Beneath the urban landscape: Some versions of American pastoralism in urban literature, art, and film

Persistent Link:
http://hdl.handle.net/10150/280163
Title:
Beneath the urban landscape: Some versions of American pastoralism in urban literature, art, and film
Author:
Cooledge, Dean R.
Issue Date:
2002
Publisher:
The University of Arizona.
Rights:
Copyright © is held by the author. Digital access to this material is made possible by the University Libraries, University of Arizona. Further transmission, reproduction or presentation (such as public display or performance) of protected items is prohibited except with permission of the author.
Abstract:
In this dissertation I explore the relationship between the city and the pastoral ideal in America. While not meant to be a comprehensive discussion of Urban Pastoralism, I want to focus my attention on the pastoral impulse one experiences within the city. Some versions of American Pastoralism emphasize the city as a complex wilderness, which creates within its inhabitants a pastoral impulse for a simpler mode (Golden Age) outside the boundaries of the city. However, the inability of the subject in art, literature, and film, to escape from the city forces the subject to seek a symbolic pastoral moment within the city. I will discuss three "texts" to demonstrate how this pastoral desire is manifested in the city. First I will discuss a selection of paintings by Edward Hopper. Hopper paints an ironic form of hortus conclusus in his paintings of this city, for his inhabitants appear trapped within the frame of the painting and longing for "something beyond the frame." I will demonstrate how Hopper's paintings present the possibility of a narrative through this irony. As viewers, our desire to impose order upon this chaos compels us to construct narratives for his paintings. This narrative desire is tied to the pastoral impulse which satisfies our need for order. Second, I will discuss John Updike's Rabbit, Run in which Harry pursues a point suspended in time. His pursuit of the Golden Age of his youth is compromised by the physical and geographical surroundings. Finally, Woody Allen's Manhattan shows a man in pursuit of the pastoral in terms of the meaning and purpose of art. Through his search for artistic integrity, Allen discovers the value of beauty as a symbol of the pastoral ideal.
Type:
text; Dissertation-Reproduction (electronic)
Keywords:
American Studies.; Art History.; Literature, American.; Cinema.
Degree Name:
Ph.D.
Degree Level:
doctoral
Degree Program:
Graduate College; English
Degree Grantor:
University of Arizona
Advisor:
Scruggs, Charles W.

Full metadata record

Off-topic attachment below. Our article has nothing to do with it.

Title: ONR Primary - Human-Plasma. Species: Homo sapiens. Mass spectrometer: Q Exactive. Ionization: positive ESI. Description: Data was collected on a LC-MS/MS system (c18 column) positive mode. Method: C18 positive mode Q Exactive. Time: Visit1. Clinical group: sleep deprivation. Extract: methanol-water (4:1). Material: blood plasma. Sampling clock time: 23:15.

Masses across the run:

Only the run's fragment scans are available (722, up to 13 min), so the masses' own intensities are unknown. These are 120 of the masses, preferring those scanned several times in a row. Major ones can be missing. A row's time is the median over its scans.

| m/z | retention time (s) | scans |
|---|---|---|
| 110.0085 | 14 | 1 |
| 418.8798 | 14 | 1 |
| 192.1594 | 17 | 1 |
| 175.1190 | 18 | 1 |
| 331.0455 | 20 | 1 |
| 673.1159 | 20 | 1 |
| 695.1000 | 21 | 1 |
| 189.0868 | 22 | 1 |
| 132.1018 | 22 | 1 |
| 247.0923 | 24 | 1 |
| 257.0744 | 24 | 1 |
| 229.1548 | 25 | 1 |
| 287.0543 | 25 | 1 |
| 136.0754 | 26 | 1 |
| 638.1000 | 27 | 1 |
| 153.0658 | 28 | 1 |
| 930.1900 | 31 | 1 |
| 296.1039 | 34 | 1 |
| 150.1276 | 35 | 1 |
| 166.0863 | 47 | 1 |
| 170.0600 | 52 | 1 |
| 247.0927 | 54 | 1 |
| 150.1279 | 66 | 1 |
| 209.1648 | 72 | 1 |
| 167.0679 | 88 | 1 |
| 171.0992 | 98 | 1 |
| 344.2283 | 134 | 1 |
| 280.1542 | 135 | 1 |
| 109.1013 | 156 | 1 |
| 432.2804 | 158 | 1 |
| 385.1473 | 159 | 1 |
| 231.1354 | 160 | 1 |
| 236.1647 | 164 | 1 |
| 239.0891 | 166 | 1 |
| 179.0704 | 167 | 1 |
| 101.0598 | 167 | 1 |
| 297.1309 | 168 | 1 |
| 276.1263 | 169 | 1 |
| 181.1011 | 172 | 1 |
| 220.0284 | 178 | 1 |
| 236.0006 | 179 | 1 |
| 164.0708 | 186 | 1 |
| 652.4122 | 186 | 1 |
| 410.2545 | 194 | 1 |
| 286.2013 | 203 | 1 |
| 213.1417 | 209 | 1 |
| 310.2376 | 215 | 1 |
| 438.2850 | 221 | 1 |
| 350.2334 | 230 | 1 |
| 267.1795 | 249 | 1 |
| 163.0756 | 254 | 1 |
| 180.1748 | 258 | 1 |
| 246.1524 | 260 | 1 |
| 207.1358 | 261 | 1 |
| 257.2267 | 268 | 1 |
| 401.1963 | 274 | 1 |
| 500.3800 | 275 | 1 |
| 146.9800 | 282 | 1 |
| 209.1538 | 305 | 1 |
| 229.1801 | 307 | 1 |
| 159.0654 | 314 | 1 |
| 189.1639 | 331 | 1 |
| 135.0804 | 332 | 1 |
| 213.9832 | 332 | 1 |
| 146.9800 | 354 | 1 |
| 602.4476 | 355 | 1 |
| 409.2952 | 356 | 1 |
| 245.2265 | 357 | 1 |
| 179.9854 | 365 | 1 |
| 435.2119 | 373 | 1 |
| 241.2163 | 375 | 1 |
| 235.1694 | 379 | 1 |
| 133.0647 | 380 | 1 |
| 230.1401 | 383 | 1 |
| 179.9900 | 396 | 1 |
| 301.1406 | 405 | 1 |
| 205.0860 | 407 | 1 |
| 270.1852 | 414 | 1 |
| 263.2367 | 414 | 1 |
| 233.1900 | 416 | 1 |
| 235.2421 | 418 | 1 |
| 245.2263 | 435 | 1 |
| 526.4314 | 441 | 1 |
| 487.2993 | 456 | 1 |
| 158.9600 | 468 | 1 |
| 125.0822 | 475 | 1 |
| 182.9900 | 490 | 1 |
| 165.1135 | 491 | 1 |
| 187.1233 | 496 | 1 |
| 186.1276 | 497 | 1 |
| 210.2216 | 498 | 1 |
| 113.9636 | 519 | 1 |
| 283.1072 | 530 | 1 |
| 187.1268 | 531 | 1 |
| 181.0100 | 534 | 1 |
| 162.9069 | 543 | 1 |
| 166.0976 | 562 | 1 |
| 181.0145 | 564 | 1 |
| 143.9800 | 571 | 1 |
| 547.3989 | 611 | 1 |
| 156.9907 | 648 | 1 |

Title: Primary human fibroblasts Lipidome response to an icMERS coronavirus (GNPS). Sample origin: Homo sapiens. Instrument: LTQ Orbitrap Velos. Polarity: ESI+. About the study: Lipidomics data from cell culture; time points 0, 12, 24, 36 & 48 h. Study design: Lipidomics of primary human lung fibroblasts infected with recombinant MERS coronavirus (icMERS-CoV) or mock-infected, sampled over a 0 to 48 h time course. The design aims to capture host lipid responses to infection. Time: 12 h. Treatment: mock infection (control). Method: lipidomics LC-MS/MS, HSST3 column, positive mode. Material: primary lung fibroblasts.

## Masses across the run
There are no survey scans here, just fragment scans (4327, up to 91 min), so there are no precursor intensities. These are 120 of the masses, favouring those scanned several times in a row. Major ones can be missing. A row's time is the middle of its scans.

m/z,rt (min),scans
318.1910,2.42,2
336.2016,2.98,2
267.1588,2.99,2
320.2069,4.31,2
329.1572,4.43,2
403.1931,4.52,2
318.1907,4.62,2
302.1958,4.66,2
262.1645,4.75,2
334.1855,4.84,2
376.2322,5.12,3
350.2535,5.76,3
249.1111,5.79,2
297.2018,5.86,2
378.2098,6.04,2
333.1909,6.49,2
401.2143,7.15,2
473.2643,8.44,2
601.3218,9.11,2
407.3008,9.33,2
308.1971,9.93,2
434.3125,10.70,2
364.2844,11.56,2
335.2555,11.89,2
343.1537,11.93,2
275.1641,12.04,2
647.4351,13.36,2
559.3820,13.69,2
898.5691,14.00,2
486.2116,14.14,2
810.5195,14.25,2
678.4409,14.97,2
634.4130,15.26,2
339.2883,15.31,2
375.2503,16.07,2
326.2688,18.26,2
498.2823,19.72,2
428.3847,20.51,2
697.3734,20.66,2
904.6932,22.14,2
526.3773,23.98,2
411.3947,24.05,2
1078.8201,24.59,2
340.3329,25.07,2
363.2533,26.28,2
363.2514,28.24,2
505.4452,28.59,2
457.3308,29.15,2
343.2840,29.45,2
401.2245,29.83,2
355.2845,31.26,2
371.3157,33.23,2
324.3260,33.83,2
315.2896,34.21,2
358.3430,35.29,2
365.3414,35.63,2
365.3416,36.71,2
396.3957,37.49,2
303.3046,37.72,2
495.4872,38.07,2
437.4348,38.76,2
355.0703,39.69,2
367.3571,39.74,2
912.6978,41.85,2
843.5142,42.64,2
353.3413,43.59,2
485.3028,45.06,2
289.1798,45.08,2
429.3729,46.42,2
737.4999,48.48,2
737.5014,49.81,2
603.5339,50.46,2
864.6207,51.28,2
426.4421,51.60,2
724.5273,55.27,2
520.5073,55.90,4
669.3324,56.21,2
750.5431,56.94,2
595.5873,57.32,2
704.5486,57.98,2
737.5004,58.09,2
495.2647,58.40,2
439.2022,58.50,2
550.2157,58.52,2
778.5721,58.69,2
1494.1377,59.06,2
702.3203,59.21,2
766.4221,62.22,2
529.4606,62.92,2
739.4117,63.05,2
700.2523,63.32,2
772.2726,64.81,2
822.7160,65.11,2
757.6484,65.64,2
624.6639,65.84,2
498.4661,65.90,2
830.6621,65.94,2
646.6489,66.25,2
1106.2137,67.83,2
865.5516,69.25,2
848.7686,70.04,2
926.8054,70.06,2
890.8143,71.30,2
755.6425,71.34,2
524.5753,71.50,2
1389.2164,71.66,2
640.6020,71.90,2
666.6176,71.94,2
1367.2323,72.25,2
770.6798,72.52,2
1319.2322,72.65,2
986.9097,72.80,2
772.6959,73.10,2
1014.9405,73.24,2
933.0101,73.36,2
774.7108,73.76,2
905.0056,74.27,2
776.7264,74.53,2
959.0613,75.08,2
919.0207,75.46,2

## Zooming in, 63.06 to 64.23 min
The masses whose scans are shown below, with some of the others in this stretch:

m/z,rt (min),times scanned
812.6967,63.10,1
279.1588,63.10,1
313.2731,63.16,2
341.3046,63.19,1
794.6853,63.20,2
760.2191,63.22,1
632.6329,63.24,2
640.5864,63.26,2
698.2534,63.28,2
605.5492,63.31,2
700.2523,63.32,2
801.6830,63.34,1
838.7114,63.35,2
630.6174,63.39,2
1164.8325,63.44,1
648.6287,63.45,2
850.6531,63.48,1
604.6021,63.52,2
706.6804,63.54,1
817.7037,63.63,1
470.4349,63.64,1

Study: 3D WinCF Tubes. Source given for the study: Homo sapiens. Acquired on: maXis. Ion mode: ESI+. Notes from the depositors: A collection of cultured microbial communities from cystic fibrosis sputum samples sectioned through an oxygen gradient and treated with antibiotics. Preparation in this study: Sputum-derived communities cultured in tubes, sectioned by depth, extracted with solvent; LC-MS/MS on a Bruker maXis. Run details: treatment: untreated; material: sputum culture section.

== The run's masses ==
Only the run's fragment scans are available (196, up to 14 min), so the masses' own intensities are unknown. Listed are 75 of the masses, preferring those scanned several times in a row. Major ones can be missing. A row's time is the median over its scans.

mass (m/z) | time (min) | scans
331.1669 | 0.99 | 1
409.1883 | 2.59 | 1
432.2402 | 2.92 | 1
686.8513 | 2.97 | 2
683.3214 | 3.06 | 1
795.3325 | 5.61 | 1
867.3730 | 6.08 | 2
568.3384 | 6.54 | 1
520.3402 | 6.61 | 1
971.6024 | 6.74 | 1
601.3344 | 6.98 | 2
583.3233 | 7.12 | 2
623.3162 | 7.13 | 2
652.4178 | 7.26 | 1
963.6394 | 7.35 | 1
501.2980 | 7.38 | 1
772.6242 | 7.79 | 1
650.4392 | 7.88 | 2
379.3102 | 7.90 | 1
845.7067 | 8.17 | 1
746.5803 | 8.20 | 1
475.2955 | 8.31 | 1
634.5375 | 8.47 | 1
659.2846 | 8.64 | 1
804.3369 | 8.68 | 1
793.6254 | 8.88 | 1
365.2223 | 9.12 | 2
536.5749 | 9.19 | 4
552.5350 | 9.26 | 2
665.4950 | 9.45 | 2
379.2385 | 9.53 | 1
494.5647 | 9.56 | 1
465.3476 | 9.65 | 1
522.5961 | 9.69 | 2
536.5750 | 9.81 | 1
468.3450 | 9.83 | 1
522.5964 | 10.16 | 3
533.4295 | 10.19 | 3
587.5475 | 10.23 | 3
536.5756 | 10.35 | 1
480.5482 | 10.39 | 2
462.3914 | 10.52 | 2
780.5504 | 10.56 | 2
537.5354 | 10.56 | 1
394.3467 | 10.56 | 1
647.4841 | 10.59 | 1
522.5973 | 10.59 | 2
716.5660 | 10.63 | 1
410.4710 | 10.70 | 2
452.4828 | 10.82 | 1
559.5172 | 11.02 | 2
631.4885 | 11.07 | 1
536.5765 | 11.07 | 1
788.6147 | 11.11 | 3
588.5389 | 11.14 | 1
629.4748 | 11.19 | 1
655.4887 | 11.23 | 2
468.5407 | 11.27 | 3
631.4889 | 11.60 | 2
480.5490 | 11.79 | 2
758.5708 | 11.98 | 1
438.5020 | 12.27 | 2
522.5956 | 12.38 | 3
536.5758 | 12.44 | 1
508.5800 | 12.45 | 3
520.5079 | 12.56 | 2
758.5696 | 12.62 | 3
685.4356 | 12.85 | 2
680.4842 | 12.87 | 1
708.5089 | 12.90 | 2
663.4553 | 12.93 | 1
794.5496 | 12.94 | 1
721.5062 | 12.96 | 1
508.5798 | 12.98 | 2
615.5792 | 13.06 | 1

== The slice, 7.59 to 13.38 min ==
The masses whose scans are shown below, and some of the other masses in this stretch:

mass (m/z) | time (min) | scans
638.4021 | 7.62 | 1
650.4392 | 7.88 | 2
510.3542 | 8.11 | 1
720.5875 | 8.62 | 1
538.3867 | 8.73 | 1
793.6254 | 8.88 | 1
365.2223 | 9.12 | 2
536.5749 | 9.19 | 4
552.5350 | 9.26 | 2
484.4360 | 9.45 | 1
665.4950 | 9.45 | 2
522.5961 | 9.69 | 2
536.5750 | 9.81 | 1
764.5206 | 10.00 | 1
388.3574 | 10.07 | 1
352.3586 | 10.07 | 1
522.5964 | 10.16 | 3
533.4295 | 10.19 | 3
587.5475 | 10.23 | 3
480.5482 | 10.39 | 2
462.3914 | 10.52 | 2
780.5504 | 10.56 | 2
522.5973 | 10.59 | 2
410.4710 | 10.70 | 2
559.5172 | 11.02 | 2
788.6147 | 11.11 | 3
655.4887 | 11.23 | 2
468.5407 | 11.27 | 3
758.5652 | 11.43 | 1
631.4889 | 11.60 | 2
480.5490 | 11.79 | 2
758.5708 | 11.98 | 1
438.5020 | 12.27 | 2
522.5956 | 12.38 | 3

DC FieldValue Language
dc.language.isoen_USen_US
dc.titleBeneath the urban landscape: Some versions of American pastoralism in urban literature, art, and filmen_US
dc.creatorCooledge, Dean R.en_US
dc.contributor.authorCooledge, Dean R.en_US
dc.date.issued2002en_US
dc.publisherThe University of Arizona.en_US
dc.rightsCopyright © is held by the author. Digital access to this material is made possible by the University Libraries, University of Arizona. Further transmission, reproduction or presentation (such as public display or performance) of protected items is prohibited except with permission of the author.en_US
dc.description.abstractIn this dissertation I explore the relationship between the city and the pastoral ideal in America. While not meant to be a comprehensive discussion of Urban Pastoralism, I want to focus my attention on the pastoral impulse one experiences within the city. Some versions of American Pastoralism emphasize the city as a complex wilderness, which creates within its inhabitants a pastoral impulse for a simpler mode (Golden Age) outside the boundaries of the city. However, the inability of the subject in art, literature, and film, to escape from the city forces the subject to seek a symbolic pastoral moment within the city. I will discuss three "texts" to demonstrate how this pastoral desire is manifested in the city. First I will discuss a selection of paintings by Edward Hopper. Hopper paints an ironic form of hortus conclusus in his paintings of this city, for his inhabitants appear trapped within the frame of the painting and longing for "something beyond the frame." I will demonstrate how Hopper's paintings present the possibility of a narrative through this irony. As viewers, our desire to impose order upon this chaos compels us to construct narratives for his paintings. This narrative desire is tied to the pastoral impulse which satisfies our need for order. Second, I will discuss John Updike's Rabbit, Run in which Harry pursues a point suspended in time. His pursuit of the Golden Age of his youth is compromised by the physical and geographical surroundings. Finally, Woody Allen's Manhattan shows a man in pursuit of the pastoral in terms of the meaning and purpose of art. Through his search for artistic integrity, Allen discovers the value of beauty as a symbol of the pastoral ideal.en_US
dc.typetexten_US
dc.typeDissertation-Reproduction (electronic)en_US
dc.subjectAmerican Studies.en_US
dc.subjectArt History.en_US
dc.subjectLiterature, American.en_US
dc.subjectCinema.en_US
thesis.degree.namePh.D.en_US
thesis.degree.leveldoctoralen_US
thesis.degree.disciplineGraduate Collegeen_US
thesis.degree.disciplineEnglishen_US
thesis.degree.grantorUniversity of Arizonaen_US
dc.contributor.advisorScruggs, Charles W.en_US
dc.identifier.proquest3073208en_US
dc.identifier.bibrecord.b43427820en_US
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